The board eventually voted 4-0 to remove the novel from the high school curriculum and its library.
This novel, despite it talking about the life of Kurt Vonnegut in WWII who has seen, experienced, and lived to tell the stories of the destructions and massacre in WWII, was not starred by Kurt himself.
The main character was a guy named Billy Pilgrim, who was described as someone who was weak and not really well-liked or loved. From what was written about Billy in the book, he came off as someone who was indecisive, often soft-hearted, someone –– despite him being a soldier in WWII –– not fitted for war. But then again, who is?
“If everybody would leave him alone for just a little while, he thought, he wouldn’t cause anybody any more trouble. He would turn to steam and float up among the treetops.”
Reading the book from his perspective, dare I say, was not a pleasant experience. Not to say that it was bad, no. But I just personally find it very hard to want to root for Billy, or to sympathize with him. For after being in his head for a good 200 pages, I must say that Billy doesn’t really have that strong of a will to live. Honestly, I don’t think he cares for a lot of things. He’s not driven by riches, or women, or booze, or sex. He just is. And to me, I suppose, that’s the most frustrating things of all.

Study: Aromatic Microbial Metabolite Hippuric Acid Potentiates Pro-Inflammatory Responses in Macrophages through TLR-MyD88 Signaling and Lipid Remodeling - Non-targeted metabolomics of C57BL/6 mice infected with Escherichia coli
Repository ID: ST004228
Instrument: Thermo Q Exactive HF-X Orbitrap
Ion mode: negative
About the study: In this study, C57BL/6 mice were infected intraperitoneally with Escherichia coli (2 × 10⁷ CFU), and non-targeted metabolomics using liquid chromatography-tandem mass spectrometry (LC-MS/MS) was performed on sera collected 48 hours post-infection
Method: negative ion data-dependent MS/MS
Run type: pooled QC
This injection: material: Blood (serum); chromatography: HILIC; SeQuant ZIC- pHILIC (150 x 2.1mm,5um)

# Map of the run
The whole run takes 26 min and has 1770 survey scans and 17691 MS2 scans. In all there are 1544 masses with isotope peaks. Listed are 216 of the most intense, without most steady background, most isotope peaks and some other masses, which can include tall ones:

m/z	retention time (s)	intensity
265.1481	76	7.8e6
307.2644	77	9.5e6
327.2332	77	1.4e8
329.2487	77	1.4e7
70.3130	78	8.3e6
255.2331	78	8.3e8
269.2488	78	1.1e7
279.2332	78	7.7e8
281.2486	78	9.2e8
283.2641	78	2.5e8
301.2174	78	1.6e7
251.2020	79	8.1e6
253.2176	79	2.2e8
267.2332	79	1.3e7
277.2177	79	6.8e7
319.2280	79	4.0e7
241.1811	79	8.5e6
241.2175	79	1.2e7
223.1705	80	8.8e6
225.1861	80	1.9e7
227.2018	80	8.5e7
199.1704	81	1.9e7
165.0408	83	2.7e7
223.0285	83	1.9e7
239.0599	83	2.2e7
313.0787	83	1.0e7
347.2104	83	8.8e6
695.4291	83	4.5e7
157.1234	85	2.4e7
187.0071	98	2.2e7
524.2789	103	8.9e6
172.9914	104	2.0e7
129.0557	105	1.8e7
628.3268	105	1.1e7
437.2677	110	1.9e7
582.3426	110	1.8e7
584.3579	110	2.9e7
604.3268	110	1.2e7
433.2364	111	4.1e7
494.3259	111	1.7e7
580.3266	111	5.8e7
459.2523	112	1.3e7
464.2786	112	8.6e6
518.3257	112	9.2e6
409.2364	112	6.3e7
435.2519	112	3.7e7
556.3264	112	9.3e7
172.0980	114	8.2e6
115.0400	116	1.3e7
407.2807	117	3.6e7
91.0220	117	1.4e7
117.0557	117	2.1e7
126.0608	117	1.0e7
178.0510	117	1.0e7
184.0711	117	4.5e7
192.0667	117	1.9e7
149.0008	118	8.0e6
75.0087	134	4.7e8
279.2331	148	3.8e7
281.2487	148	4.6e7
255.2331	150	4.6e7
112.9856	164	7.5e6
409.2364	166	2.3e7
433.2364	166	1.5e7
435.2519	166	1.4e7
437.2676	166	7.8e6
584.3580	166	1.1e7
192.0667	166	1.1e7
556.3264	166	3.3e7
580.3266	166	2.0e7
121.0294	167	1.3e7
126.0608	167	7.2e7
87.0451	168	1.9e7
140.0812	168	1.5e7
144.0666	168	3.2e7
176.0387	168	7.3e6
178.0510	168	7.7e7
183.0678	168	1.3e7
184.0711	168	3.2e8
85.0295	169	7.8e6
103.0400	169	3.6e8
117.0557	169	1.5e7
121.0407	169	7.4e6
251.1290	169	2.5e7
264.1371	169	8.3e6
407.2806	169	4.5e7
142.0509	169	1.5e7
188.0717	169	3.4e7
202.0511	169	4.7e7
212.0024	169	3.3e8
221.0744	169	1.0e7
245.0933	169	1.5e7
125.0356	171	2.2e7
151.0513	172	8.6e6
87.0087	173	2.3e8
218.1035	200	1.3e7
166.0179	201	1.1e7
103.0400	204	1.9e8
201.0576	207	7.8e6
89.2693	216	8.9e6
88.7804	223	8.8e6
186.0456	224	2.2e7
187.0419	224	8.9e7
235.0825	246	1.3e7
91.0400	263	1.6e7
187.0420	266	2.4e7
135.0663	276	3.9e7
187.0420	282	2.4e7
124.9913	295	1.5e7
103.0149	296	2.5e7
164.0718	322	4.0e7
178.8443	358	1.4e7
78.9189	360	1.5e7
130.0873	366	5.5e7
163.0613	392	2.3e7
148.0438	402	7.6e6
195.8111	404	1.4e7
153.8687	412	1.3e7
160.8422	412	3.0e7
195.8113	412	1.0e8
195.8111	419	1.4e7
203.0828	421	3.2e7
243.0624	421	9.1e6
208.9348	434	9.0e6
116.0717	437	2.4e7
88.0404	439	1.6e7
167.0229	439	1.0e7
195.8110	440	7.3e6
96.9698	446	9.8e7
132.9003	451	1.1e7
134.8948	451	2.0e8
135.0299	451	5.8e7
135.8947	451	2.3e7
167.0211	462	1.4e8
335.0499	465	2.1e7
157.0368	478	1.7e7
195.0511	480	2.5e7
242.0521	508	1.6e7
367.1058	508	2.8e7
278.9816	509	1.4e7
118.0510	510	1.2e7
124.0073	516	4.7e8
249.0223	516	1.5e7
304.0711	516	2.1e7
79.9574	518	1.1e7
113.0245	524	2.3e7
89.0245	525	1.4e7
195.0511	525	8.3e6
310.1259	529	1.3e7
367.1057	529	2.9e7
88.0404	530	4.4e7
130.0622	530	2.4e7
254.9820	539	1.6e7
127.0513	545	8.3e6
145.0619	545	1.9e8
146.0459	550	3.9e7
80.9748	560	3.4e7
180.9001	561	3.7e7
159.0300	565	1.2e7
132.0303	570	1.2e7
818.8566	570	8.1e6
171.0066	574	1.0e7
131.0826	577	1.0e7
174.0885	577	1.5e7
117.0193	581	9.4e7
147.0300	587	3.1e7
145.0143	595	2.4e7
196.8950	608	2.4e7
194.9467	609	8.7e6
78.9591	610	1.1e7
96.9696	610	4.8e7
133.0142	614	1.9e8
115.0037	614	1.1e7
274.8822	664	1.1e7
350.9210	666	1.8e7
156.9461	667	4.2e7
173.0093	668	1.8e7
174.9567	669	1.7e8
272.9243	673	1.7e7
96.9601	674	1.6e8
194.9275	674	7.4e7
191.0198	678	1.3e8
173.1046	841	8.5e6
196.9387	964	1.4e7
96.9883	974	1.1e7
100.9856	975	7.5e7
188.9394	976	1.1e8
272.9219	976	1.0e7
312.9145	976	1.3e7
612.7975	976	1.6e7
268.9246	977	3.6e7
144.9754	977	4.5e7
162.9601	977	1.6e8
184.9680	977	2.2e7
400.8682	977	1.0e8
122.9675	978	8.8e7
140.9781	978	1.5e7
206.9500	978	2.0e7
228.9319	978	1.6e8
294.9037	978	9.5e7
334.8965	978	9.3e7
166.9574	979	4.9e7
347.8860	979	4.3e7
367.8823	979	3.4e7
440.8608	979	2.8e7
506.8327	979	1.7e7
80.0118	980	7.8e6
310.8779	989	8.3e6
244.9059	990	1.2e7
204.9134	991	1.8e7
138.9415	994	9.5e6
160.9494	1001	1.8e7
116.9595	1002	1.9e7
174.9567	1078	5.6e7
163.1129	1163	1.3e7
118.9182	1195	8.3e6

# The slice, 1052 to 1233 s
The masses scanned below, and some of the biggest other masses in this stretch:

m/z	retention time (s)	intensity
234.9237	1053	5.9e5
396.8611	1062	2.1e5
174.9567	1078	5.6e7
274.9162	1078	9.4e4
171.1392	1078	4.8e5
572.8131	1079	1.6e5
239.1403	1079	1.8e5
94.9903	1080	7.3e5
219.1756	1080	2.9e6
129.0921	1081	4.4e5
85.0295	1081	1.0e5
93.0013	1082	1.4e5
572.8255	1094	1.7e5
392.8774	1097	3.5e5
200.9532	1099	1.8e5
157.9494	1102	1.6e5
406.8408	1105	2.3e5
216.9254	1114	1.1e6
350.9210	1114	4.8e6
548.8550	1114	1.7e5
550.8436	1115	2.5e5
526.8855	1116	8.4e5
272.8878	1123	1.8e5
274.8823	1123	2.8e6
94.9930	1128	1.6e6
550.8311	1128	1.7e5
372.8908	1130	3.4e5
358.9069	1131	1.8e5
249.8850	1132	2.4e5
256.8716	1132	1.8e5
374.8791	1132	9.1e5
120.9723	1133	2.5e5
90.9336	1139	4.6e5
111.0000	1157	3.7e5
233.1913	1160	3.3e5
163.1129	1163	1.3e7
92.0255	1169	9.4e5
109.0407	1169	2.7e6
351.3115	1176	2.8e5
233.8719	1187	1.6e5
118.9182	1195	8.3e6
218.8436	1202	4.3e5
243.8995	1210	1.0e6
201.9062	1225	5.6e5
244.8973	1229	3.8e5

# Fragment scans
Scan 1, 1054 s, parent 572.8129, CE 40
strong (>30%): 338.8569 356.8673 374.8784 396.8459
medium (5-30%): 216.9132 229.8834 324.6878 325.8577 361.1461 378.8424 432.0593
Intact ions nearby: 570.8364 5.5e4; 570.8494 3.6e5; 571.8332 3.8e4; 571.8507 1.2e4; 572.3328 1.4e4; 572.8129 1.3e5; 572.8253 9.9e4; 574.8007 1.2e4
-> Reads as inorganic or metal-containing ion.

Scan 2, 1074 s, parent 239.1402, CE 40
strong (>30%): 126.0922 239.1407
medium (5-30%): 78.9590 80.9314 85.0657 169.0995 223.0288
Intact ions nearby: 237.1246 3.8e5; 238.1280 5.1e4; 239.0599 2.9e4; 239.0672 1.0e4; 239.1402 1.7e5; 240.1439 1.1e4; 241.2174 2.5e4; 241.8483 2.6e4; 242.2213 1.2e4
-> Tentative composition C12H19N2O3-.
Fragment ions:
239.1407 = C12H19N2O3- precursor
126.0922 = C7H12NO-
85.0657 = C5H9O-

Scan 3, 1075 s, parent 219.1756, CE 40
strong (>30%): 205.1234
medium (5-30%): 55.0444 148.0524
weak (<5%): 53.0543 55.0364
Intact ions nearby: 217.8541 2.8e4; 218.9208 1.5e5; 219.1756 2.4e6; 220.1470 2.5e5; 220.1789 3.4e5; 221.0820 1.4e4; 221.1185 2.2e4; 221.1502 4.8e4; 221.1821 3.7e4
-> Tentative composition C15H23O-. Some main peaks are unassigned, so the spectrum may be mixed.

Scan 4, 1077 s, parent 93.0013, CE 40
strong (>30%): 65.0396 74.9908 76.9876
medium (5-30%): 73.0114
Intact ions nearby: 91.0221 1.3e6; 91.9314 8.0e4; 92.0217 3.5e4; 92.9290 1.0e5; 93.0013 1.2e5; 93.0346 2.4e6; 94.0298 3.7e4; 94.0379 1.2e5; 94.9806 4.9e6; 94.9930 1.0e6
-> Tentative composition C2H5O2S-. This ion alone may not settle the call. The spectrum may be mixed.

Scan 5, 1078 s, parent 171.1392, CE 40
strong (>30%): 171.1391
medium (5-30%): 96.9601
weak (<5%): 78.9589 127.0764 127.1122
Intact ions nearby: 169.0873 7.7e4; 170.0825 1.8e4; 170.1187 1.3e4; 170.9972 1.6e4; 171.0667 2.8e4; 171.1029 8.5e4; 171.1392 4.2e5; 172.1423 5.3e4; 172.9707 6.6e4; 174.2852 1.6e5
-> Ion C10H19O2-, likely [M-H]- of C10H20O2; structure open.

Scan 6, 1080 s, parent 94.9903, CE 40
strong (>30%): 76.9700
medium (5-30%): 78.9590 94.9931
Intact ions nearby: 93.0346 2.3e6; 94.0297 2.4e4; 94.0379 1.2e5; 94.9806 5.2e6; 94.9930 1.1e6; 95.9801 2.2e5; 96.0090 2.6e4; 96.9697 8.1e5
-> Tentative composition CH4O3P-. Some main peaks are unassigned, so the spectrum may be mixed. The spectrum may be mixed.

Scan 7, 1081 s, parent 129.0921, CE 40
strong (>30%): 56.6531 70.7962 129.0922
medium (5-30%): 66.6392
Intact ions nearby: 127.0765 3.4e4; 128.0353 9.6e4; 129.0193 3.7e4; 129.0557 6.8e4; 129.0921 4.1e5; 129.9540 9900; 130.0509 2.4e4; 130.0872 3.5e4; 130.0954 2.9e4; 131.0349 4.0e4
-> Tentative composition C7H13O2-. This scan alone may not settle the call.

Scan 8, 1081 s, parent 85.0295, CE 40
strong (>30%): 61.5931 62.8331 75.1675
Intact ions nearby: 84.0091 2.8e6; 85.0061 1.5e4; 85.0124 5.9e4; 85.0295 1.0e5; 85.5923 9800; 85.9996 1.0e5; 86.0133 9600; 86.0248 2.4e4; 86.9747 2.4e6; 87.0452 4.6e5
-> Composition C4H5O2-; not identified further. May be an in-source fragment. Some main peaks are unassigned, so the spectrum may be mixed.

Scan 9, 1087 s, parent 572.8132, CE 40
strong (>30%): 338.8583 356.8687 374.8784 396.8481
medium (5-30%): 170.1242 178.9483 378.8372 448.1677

SCARY AND GRUESOME?
Seeing that this book is about WWII, before going in, I actually expected that this book will be talking a lot about gore, death, and sufferings and the likes in great detail. But after finishing the novel, I can say that it was quite the opposite.
The horrors of WWII in this book –– in my opinion –– is pretty mild. I was expecting every single gruesome details about the deaths of the people and ways that they were killed to be explained in explicit details, but Kurt Vonnegut seemed to skim over a lot of things. And on the rare moments when he did decide to go more in depth about how things went down, it was still pretty tame compared to other books that I have read about WWII.